Mr. Jones' peaceful ways give no suggestion of the exciting scenes of a military nature through which he has passed. As he sits and quietly discusses the problems of peace and gives his views on matters of practical concern, it is hard to realize that here is a man who has fought the Indians all over the frontier of Texas, who bore arms in the Mexican-Indian uprising of 1838-1839, who was in the expedition on the southwestern frontier under Wilson Somerville in 1842-1843 and who served throughout the entire period of the four years' struggle during the late war, taking part in the defense of Galveston, the capture of Sabine Pass and the series of sanguinary engagements following Banks' campaign up Red river. Yet such is a fact and such are the men who wrested this splendid domain from the hands of the savages and maruading (sic) bands of Mexicans and have done so much to convert it into an empire where have flourished all the arts and industries of peace.

In November 1848, Mr. Jones married Miss Mary B. White, daughter of Robert White, mention of whom will be found in the sketch of Colvin C. White elsewhere in this volume. This lady died in 1868 having borne her husband the following children: Charles C. Jones, who now resides in Callahan county; Margaret Ann Jones, the deceased wife of Joseph Hancock; Nancy Ann Jones, the deceased wife of Pat Lester; Juliet Jones, the deceased wife of S. M. Blaine; Richard H. Jones, of Milam county; Mary Lodema Jones, the deceased wife of B. L. Bozeman; and a daughter, Alice Jones, and three sons all of whom died young.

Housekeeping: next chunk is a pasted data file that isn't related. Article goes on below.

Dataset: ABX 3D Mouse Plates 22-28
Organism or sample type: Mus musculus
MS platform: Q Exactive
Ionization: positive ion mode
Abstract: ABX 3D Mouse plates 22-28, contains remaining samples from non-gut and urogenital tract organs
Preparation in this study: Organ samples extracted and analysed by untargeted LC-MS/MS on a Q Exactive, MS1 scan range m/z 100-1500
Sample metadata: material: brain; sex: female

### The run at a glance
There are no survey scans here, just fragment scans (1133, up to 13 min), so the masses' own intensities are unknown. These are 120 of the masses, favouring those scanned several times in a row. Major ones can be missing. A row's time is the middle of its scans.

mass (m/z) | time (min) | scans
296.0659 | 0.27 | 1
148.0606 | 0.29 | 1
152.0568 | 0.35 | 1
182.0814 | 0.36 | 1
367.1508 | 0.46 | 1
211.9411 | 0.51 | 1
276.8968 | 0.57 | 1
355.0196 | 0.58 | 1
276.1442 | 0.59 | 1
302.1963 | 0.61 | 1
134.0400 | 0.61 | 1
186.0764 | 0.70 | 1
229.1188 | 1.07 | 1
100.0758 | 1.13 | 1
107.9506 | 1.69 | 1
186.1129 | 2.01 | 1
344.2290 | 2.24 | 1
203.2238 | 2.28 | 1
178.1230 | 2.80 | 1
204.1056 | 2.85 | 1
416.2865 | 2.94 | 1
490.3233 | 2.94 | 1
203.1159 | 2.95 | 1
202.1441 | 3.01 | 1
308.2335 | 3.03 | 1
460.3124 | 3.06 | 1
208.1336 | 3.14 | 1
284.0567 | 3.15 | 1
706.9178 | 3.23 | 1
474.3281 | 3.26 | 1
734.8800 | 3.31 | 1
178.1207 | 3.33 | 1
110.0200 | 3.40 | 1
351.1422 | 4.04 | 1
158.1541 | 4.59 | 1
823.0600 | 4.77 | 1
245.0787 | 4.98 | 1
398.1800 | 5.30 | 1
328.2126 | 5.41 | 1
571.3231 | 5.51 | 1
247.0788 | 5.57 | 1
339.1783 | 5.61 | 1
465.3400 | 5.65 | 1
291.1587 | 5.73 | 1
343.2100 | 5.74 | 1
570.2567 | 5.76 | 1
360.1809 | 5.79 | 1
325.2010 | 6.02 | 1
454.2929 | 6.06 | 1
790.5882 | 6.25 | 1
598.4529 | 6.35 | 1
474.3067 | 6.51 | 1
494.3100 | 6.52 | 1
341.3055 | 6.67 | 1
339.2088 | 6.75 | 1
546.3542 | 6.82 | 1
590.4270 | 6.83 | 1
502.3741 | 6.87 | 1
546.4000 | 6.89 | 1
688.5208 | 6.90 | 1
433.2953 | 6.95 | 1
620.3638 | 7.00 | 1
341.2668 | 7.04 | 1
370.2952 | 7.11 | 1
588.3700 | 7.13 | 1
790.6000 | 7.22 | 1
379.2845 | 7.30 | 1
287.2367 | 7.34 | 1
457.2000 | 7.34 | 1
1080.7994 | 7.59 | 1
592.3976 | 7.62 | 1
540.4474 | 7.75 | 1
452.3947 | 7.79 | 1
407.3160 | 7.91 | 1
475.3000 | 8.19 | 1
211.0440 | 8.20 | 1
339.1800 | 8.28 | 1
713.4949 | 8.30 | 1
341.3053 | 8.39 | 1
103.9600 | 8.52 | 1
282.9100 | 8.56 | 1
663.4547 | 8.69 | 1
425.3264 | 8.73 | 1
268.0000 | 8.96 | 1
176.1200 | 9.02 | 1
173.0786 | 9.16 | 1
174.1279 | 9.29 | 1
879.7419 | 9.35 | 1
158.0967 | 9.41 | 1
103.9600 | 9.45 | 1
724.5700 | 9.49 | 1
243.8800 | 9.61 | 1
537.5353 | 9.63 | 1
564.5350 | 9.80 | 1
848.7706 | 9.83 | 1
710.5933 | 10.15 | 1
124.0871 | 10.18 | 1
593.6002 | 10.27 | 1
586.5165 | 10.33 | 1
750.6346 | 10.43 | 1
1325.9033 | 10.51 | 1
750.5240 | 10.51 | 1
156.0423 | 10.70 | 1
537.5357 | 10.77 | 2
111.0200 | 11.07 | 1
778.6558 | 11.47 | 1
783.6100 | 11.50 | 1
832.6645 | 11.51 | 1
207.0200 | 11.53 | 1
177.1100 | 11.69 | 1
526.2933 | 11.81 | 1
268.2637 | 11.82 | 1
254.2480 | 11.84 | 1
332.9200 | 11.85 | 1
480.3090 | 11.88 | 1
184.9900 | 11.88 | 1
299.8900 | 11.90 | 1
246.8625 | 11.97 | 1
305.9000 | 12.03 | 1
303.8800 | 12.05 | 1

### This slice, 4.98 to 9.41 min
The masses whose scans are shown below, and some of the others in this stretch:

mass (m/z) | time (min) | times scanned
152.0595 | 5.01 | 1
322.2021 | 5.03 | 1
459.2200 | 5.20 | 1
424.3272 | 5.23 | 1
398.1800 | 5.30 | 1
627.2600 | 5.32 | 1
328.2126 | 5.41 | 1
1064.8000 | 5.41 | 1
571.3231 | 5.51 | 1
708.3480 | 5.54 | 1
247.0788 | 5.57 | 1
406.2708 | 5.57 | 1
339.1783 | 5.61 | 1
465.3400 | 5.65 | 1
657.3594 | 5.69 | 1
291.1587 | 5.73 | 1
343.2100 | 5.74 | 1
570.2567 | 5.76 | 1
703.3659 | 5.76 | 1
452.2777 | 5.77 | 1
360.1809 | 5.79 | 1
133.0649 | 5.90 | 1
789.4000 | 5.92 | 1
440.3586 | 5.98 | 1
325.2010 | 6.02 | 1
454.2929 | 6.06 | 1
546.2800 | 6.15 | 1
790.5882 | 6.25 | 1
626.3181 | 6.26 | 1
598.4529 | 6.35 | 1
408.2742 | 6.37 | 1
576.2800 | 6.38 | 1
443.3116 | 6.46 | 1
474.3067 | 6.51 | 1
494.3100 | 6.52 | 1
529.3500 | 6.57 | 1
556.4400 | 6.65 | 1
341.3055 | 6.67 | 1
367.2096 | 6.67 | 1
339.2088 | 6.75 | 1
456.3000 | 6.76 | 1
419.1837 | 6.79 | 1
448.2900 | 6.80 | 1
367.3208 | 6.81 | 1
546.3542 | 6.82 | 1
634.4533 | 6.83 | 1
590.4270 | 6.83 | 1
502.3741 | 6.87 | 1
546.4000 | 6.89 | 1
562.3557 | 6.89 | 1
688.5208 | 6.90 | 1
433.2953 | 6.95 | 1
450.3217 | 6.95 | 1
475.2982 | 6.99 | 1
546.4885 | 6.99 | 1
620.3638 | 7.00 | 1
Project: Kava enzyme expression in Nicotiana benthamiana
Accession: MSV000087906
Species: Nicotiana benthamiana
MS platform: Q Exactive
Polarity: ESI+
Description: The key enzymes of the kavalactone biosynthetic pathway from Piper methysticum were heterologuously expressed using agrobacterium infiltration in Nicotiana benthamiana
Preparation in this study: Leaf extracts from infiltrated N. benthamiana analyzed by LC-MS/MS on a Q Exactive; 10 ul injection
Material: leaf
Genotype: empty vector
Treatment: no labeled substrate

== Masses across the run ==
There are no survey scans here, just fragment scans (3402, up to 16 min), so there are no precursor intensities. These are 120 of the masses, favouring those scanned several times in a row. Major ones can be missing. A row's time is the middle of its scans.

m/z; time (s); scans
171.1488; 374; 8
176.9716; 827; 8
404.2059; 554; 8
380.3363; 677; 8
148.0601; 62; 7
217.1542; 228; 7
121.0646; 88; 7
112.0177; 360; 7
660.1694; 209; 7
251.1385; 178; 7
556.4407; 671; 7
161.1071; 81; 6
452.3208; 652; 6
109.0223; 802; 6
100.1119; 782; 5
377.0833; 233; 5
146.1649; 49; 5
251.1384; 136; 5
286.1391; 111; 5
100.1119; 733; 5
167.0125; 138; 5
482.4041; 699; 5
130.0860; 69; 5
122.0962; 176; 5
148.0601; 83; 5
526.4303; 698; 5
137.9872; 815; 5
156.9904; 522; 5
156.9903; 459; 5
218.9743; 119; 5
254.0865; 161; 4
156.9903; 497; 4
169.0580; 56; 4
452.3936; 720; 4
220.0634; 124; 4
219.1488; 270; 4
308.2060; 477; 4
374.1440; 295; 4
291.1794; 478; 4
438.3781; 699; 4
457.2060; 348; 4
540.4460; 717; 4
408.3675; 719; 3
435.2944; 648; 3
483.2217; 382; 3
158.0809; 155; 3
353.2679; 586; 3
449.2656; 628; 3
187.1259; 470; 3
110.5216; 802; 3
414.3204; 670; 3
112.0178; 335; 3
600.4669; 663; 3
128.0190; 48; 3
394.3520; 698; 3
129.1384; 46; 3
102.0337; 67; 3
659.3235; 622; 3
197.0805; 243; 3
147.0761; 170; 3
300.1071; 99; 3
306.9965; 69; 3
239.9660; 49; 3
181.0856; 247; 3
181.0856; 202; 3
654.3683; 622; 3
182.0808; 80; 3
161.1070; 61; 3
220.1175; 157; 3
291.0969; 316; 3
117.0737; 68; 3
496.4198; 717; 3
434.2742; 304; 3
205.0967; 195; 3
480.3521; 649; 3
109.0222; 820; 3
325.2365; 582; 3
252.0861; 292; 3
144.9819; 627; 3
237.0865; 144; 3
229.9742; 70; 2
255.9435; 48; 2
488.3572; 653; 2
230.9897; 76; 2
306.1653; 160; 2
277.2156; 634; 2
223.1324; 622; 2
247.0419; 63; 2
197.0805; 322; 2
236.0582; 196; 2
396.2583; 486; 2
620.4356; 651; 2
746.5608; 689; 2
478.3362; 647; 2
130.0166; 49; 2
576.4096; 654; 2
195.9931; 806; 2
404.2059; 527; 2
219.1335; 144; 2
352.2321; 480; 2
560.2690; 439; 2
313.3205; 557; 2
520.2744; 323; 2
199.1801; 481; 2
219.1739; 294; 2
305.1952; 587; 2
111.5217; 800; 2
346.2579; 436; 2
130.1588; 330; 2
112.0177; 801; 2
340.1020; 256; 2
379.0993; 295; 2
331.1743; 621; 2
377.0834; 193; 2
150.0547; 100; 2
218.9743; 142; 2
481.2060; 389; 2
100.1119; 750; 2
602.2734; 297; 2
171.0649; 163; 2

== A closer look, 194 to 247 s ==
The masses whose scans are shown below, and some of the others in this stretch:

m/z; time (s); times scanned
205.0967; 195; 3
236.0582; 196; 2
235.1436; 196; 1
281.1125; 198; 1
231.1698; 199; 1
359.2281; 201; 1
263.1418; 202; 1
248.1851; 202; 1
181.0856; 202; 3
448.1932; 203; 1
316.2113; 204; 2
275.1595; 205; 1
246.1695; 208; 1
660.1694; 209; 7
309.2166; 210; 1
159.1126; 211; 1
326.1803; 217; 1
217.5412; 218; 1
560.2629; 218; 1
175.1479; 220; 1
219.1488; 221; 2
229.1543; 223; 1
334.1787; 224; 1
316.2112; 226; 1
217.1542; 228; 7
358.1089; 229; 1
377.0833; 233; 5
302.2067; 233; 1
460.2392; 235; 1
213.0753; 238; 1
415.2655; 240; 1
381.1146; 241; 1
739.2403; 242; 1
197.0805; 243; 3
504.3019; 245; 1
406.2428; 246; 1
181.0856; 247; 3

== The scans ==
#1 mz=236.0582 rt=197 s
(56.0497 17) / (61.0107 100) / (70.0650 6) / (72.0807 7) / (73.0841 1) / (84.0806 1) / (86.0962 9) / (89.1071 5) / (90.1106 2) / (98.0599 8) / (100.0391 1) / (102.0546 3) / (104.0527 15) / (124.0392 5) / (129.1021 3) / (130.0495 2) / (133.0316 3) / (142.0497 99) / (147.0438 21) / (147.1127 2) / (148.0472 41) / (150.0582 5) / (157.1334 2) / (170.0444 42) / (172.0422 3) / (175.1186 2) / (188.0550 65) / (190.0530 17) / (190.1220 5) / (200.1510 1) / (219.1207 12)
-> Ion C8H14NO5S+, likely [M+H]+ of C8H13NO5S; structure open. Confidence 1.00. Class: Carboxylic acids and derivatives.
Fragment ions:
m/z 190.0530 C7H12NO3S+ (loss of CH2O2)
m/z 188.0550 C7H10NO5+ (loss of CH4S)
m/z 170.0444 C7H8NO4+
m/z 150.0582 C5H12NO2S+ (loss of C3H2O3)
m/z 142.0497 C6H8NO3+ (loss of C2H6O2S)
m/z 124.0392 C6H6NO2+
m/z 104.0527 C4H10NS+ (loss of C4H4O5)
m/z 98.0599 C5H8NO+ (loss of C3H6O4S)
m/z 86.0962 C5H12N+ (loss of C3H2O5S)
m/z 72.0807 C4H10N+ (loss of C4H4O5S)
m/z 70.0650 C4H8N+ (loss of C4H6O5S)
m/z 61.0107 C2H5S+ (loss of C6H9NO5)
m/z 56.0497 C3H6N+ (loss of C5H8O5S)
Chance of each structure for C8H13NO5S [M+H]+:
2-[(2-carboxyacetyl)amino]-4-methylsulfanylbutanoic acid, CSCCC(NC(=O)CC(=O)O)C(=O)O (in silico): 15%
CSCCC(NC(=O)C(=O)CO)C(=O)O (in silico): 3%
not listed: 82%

Mr. Jones married Ann Moor, April 8, 1869, and this lady died December 3, 1882. He married Mrs. S. J. Giddings, March 23, 1884. He has no children by either of his last marriages.

The religious connection of the family is with the Baptist Church, Mr. Jones having held a membership in the Little River Church for about thirty years.



We must say a special thank you to Earline Long-Zlotkowski of San Antonio, Texas, for typing the above biographical sketch for use on the Milam County TXGenWeb site.